The Dunolly Town Hall was originally built as a courthouse by the Public Works Department in 1884. The first town hall was built in 1862-63 but proved to be too small for large gatherings. In 1887 plans were made for the extension of the town hall but, prior to the finalisation of those plans, local suggestions came forward that the court house was extended by the construction of a hall at the rear.
The original courthouse was designed by John R Brown of the Public Works Department and is constructed of di-chrome brick in a pavilion form with the elevated central section having a bracketed hip slate roof and a projecting arcaded porch at the front. The detailing of the exterior is exotic in its use of contrasting brickwork and rendered dressings and in using a variety of pointed and segmental arches. In form and decoration it is similar to the courthouses at Camperdown (1886) and Warragul (1886). Internally the central hall has its ceiling divided into three sections by spanning beams. Three of the flanking rooms have surprisingly retained their original decoration including a stone wallpaper which is relatively late in its use. The hall added to the rear is at a lower level and has a coved boarded ceiling and a balcony at the rear with a cast-iron balustrade and a stage to the front with a simple proscenium arch.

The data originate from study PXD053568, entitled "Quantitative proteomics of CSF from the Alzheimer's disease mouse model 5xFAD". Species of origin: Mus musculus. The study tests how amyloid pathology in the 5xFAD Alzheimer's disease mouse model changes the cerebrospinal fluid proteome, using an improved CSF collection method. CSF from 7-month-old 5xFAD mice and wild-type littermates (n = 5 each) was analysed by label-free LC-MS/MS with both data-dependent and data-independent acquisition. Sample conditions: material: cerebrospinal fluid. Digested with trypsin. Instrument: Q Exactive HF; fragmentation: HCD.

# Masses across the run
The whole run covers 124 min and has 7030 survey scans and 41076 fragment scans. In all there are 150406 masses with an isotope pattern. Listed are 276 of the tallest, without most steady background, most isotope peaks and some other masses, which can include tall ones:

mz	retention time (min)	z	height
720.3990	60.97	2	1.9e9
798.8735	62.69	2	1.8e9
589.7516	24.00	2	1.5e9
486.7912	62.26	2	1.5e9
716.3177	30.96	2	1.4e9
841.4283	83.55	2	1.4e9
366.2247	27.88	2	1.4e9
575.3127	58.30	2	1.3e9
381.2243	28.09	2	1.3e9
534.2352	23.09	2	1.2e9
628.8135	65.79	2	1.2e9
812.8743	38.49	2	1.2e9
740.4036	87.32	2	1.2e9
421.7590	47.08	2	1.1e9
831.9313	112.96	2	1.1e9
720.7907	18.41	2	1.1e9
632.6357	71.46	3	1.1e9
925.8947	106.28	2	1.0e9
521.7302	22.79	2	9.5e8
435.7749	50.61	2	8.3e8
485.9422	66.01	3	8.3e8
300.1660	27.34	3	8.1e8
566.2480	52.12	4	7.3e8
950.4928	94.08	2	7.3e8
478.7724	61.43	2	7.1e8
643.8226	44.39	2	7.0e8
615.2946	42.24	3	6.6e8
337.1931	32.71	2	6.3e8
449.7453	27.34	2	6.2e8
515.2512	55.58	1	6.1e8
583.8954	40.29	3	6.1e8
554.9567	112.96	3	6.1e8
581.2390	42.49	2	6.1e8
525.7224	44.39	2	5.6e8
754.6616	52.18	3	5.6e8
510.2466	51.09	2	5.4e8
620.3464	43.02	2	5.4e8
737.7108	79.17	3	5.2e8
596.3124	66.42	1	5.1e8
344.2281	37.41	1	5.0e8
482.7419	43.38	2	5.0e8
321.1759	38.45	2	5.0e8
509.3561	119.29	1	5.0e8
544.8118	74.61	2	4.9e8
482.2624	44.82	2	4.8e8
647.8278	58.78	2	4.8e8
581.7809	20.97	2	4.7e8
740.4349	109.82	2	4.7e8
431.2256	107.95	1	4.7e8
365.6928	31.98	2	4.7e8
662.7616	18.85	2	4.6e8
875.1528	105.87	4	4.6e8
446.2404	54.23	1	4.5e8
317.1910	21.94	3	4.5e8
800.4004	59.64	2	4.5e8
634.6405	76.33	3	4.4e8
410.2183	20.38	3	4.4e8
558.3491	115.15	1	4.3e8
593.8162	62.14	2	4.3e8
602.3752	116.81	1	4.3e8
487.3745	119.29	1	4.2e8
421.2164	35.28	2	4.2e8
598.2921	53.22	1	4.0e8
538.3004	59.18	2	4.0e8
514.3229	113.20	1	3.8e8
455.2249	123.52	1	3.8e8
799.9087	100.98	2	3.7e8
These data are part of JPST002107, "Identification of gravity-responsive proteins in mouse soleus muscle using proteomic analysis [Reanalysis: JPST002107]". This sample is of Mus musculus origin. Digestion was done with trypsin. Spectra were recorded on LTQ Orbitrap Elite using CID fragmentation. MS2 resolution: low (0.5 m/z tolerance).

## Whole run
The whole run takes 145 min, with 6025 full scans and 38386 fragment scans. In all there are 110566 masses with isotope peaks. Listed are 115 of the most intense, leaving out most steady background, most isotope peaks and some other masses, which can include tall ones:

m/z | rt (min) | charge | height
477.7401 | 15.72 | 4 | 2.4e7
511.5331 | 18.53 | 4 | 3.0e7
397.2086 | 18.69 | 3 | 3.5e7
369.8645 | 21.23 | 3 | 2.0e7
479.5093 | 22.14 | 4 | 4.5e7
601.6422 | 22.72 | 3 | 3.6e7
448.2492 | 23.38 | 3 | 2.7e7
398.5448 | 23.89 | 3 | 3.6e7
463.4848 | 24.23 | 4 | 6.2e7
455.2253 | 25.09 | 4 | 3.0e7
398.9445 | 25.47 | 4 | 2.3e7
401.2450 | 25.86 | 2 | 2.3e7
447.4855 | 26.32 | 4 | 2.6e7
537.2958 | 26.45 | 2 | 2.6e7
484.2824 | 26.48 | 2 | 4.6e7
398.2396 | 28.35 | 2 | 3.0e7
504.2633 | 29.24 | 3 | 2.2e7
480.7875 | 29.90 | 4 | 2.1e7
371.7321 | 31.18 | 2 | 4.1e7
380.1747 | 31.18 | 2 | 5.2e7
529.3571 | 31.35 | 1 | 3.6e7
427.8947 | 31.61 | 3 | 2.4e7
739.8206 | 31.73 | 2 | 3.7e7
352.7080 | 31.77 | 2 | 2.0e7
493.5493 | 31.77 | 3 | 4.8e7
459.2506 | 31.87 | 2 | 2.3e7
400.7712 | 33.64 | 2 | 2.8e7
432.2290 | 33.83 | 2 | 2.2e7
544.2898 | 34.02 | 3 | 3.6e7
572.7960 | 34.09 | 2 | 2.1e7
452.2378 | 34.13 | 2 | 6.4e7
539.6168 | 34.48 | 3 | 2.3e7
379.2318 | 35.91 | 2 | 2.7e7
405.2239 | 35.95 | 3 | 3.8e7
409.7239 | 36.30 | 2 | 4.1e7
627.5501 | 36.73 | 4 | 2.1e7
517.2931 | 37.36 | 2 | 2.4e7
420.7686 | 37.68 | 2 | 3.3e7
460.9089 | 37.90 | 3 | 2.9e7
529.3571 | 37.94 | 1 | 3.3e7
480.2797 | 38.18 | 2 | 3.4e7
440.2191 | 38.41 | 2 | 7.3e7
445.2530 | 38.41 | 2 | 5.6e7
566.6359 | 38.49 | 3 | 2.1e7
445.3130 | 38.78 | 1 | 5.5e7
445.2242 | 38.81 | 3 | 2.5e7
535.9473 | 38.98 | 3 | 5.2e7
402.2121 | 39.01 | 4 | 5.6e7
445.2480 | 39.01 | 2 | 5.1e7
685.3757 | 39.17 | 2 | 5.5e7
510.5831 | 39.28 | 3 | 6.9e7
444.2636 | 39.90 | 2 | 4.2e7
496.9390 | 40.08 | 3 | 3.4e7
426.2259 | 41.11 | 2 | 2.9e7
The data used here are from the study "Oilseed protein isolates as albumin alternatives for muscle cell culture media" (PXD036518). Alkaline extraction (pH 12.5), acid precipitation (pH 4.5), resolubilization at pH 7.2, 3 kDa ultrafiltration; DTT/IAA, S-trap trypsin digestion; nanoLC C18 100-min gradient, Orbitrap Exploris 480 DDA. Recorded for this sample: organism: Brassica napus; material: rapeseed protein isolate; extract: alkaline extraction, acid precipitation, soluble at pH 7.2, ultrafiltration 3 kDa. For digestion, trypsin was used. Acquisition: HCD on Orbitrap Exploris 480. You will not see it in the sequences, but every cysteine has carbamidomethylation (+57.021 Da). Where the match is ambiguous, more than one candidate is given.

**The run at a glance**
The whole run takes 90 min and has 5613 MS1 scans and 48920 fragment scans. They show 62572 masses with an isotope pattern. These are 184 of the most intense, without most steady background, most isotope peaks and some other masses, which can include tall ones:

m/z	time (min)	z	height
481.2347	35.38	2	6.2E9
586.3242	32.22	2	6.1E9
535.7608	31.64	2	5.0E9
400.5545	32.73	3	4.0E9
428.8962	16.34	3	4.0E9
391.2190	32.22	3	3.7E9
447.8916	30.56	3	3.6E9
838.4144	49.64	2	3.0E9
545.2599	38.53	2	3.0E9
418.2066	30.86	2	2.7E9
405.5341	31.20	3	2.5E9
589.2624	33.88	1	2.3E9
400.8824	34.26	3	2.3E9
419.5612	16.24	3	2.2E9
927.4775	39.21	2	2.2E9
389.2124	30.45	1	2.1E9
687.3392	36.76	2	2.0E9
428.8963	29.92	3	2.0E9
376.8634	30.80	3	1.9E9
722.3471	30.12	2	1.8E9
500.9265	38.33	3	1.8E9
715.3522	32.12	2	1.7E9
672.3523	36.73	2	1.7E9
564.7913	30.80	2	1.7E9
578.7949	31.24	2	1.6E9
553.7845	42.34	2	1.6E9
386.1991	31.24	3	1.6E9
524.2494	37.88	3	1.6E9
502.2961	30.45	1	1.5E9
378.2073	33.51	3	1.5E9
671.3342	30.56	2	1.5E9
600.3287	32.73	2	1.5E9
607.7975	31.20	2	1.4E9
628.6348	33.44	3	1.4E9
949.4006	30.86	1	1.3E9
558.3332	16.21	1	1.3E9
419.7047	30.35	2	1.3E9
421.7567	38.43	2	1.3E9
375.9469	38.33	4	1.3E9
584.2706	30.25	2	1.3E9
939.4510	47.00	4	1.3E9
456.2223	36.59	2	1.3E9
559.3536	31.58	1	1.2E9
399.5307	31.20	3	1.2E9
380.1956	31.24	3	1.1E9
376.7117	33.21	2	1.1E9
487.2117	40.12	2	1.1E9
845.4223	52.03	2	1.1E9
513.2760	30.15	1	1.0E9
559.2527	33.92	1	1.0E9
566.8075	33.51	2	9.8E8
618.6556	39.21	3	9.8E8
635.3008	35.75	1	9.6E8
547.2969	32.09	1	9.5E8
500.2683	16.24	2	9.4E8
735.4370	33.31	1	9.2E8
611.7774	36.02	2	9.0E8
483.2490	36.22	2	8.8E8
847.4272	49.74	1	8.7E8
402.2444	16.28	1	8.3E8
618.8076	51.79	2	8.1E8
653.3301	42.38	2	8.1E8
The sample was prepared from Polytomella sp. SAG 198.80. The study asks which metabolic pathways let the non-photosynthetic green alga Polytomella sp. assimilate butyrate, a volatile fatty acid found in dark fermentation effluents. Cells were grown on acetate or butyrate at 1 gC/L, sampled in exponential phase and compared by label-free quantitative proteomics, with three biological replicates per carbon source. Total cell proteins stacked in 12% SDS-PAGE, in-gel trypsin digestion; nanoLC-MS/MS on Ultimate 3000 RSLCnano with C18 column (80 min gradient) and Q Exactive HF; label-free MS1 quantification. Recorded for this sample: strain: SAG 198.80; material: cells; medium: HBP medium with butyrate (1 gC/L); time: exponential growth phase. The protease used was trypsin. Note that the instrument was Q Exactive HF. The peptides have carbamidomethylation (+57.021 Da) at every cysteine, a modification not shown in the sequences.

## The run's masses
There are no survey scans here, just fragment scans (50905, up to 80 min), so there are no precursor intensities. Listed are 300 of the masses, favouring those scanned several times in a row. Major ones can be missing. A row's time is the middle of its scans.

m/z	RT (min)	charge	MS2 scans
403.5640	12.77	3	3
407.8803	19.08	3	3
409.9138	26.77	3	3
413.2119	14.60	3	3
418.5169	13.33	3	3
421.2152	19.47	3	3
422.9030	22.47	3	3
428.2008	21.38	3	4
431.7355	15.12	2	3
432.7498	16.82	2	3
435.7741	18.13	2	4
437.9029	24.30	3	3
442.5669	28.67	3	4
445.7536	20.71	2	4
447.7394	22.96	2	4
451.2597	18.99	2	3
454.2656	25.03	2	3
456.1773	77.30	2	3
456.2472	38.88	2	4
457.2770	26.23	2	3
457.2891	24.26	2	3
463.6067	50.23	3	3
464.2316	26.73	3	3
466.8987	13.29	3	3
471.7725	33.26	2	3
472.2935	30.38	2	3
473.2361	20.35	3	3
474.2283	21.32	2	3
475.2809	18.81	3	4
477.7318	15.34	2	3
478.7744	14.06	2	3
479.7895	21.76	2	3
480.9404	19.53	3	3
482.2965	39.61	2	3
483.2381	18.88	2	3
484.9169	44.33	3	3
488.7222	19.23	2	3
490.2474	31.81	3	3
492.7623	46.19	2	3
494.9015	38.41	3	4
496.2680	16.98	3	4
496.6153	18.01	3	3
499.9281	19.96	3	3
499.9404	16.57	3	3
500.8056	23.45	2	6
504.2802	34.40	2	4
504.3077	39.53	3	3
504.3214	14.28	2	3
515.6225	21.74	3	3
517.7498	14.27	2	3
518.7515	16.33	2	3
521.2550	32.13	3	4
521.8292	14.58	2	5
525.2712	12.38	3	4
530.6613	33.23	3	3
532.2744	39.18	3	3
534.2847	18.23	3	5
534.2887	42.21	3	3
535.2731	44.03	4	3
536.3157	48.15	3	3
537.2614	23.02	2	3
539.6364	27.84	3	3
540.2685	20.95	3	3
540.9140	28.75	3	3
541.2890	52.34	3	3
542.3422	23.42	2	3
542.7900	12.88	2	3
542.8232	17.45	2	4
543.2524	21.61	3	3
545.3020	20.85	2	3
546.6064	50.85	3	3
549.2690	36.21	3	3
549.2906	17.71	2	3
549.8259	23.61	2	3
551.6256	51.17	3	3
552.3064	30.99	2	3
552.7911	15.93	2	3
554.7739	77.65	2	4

The building is of significance as a fine example of high Victorian public architecture surviving largely intact including some internal decoration and as an important element in the streetscape of Dunolly.